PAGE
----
Mike McGraw traveled the world as a flight attendant, made candy at a South Side factory and served dinners on refurbished Pullman train cars on the East Coast.
He's waited tables at Smith & Wollensky downtown, mixed cocktails at fancy rich-people parties and done some house-sitting at Barack Obama's place. He's worked so many odd jobs he can't remember them all.
These days, McGraw's a treasure hunter in Pullman. He stalks flea markets and salvage shops, raids his aunt's barn in the country and searches alleys in the city.
He hawks the best of his finds -- an 1880 railroad luggage cart, art deco lamps and antique furniture and cornball bric-a-brac -- like a hippie Fred Sanford at Dig it! Pullman, 11208 S. St. Lawrence.
Most days you can catch McGraw outside the place smoking a cigarette, wearing a tie-dye shirt and chatting up locals. Sometimes, he's the guy who keeps rascally neighborhood kids in line.
He considers his shop a "movement" more than a neighborhood business -- which he'll tell you isn't always a great thing when rent is due.
''The movement isn't just about making money. It's about taking Pullman from the condition it's in and trying to improve it in any way possible," he says. ''Visually. Spiritually, and inspiring kids in the neighborhood to be more involved in their community.''
But that's probably what makes McGraw and his shop fit in so perfectly with a neighborhood that struggles terribly with preserving its history and planning for its future.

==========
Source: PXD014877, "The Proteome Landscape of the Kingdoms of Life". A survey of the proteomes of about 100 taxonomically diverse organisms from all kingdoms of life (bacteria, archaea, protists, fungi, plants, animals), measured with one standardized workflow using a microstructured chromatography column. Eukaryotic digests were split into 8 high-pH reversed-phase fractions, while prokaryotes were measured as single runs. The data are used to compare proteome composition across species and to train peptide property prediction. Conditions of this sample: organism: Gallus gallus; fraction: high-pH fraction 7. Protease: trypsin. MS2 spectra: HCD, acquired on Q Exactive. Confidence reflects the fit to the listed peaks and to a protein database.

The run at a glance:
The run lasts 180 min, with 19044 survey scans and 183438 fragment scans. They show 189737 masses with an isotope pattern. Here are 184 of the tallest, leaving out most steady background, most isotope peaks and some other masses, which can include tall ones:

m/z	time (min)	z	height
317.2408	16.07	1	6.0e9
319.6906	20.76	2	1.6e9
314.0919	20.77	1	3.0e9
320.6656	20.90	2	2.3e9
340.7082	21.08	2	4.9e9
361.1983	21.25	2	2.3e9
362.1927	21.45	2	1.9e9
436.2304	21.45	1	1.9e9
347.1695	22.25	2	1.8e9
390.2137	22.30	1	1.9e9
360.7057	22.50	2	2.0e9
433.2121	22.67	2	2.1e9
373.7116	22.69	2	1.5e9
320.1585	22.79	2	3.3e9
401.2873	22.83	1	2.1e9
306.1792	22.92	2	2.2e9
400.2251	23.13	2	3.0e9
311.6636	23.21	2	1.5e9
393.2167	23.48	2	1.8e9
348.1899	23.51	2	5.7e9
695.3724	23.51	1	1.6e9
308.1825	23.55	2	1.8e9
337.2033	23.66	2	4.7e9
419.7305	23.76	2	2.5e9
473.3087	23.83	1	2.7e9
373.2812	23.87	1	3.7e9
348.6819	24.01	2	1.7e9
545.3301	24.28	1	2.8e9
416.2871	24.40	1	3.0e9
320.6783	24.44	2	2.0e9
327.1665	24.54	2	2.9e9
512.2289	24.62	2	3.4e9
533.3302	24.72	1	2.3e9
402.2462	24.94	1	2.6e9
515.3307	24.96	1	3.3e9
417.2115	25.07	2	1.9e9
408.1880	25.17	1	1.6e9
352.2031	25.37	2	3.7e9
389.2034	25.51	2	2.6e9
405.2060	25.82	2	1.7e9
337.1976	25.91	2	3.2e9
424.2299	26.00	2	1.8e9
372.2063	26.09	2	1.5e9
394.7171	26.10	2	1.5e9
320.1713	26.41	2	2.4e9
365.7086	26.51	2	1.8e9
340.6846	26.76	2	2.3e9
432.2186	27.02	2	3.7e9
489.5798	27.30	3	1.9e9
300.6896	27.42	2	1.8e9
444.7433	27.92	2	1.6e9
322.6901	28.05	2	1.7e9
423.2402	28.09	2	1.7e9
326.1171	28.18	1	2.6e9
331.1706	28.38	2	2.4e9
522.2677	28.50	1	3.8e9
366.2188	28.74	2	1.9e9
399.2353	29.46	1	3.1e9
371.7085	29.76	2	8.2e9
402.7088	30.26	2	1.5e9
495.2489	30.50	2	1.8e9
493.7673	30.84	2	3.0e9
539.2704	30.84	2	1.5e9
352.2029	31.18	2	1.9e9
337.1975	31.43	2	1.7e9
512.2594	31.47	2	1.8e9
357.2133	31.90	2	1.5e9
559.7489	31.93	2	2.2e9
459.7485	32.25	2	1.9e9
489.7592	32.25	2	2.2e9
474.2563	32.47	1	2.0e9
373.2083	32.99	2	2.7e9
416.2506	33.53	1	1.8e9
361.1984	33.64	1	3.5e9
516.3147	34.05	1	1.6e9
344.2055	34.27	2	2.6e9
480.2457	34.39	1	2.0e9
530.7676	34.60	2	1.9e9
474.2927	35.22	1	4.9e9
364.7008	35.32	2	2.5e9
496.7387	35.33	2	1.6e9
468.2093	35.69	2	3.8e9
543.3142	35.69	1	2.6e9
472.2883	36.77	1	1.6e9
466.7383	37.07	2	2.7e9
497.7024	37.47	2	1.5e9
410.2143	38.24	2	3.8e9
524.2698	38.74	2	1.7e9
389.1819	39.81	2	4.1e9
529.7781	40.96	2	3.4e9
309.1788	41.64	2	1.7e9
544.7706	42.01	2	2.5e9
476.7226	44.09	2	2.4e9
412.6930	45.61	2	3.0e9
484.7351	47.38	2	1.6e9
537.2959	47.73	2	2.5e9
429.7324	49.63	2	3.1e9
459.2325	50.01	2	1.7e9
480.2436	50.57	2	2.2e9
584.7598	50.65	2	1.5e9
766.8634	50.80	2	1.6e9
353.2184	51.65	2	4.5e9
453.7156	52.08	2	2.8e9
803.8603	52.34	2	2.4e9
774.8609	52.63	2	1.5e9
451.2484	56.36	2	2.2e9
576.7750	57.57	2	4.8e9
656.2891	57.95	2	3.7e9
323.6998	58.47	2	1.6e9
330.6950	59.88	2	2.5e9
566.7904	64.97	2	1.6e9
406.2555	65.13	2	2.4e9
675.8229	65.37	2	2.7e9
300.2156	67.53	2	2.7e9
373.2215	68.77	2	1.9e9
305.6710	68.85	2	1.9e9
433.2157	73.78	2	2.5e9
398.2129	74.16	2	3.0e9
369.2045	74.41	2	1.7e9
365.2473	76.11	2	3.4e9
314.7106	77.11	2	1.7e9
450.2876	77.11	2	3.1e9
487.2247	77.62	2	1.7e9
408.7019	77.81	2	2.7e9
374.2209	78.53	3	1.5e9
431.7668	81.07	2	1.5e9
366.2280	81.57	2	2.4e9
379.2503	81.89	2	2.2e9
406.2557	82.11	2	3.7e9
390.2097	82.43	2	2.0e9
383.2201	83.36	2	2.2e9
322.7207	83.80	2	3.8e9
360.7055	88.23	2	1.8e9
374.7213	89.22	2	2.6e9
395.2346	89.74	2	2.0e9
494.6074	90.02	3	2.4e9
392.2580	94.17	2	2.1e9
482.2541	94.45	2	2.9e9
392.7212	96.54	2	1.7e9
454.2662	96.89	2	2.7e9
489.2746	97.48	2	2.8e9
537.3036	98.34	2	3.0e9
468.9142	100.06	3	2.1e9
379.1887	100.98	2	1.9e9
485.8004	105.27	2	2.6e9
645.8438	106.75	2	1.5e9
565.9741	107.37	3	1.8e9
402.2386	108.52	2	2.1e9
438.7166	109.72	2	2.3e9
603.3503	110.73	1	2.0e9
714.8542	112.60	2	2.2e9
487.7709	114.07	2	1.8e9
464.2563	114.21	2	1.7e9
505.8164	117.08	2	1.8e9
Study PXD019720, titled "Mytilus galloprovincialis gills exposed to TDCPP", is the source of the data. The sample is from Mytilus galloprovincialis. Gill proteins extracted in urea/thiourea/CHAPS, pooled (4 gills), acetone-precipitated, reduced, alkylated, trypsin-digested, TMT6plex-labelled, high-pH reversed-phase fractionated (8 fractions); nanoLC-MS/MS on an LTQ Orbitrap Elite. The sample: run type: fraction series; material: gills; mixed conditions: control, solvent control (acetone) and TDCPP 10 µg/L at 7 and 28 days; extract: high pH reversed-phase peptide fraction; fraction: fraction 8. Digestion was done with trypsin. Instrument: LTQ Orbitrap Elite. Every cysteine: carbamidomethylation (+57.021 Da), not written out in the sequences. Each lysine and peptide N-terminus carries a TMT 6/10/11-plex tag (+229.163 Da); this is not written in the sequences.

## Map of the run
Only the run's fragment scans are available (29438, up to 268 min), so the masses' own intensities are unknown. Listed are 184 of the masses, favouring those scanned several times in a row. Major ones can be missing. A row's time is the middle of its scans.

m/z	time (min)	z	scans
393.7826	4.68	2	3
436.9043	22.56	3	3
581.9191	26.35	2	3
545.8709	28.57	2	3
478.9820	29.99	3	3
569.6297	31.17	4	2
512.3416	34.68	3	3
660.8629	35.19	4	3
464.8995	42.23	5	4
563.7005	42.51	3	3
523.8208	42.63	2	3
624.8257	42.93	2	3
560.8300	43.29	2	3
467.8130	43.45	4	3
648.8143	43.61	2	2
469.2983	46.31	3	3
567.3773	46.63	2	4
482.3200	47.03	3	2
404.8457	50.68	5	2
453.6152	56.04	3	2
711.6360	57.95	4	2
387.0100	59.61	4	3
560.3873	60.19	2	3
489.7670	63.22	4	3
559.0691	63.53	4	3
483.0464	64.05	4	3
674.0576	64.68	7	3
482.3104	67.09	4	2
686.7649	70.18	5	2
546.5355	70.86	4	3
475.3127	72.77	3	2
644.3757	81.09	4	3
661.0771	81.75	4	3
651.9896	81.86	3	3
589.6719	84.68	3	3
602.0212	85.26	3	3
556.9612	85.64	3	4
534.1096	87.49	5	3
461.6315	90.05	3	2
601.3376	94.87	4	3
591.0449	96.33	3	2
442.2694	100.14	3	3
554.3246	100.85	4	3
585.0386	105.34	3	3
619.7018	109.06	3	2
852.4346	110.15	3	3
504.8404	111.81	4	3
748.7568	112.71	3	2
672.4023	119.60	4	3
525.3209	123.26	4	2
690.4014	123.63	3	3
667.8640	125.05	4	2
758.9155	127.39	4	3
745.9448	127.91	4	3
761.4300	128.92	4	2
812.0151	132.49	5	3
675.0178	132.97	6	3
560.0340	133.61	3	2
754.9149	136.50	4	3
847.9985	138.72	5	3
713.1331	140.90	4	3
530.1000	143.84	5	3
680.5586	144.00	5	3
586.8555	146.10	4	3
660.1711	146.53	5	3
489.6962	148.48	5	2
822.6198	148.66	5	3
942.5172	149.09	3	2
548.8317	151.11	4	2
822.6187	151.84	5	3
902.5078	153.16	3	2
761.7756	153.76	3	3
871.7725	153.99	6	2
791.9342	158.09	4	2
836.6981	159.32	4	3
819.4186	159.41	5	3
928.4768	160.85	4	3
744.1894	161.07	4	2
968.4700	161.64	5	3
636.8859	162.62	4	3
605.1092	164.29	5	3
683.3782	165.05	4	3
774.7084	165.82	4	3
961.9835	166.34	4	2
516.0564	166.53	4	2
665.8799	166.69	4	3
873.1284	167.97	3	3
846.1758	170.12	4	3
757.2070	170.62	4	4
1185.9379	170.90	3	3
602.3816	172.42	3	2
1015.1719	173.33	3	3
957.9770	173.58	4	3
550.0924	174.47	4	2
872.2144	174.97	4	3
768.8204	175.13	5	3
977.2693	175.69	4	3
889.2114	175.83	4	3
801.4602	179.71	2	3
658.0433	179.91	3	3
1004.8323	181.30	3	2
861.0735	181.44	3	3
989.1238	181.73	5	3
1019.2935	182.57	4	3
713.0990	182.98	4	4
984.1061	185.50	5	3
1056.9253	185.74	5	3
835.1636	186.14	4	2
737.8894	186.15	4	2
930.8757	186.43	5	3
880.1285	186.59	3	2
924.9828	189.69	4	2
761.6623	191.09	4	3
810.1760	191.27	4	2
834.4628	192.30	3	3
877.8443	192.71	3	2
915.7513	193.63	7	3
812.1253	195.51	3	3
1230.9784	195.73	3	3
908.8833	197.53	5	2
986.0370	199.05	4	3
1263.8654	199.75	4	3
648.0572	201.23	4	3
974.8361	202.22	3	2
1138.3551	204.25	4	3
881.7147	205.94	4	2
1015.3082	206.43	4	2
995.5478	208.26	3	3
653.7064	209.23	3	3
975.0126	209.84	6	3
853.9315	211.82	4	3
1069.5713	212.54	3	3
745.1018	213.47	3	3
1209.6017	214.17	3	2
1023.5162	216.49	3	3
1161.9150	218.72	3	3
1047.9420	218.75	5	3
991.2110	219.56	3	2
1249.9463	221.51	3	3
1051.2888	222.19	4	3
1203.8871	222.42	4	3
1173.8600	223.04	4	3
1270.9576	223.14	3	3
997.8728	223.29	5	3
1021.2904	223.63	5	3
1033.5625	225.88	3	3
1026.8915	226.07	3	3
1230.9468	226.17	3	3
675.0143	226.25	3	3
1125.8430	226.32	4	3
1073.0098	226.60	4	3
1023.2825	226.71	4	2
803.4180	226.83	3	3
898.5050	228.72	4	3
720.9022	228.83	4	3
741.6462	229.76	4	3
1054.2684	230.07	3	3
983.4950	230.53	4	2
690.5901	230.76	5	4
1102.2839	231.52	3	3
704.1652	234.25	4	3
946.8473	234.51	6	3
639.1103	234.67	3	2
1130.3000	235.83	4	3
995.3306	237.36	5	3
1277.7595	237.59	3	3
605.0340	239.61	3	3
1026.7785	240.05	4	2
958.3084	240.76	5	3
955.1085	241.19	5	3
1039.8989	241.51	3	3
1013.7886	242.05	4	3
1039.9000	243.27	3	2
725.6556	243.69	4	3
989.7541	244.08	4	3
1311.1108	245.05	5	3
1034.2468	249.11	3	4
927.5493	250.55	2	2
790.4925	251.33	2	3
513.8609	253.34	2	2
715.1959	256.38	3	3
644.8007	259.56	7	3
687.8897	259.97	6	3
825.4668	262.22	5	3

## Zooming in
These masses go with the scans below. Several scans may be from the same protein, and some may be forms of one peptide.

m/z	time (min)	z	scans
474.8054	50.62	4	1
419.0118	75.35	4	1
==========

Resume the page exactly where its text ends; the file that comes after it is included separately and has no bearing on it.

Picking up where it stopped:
Pullman's resale shop philosopher, McGraw insists the stuff in his store and the neighborhood itself -- which locals saved from a developer's wrecking ball in the 1960s -- remind that good can come from what other people consider junk.
''There are always ways to reinvent how something can be used in a different way," he says. "Whether its a hub cap clock or turning an old farm implement into a coffee table, there's a way to reinvent the way something can be used."
So McGraw, 43, spends a lot of time making sure his neighbors and their kids feel welcome when they visit his reinvention of his shop, that former soda fountain Bob's Sugar Bowl.
Since opening in 2005, McGraw has sold enough antiques to stay in business, and even sponsored bus trips to a water park and train museum. He even got his pal, Oprah's chef Art Smith, to make gingerbread houses with local kids at Christmastime.
"I want them to have some memories of their little neighborhood store like the people here did in the '40s and '50s and '60s and '70s ... Memories of going there and meeting so-and-so, or sitting on their favorite stool."
And a shopkeeper who sold treasures.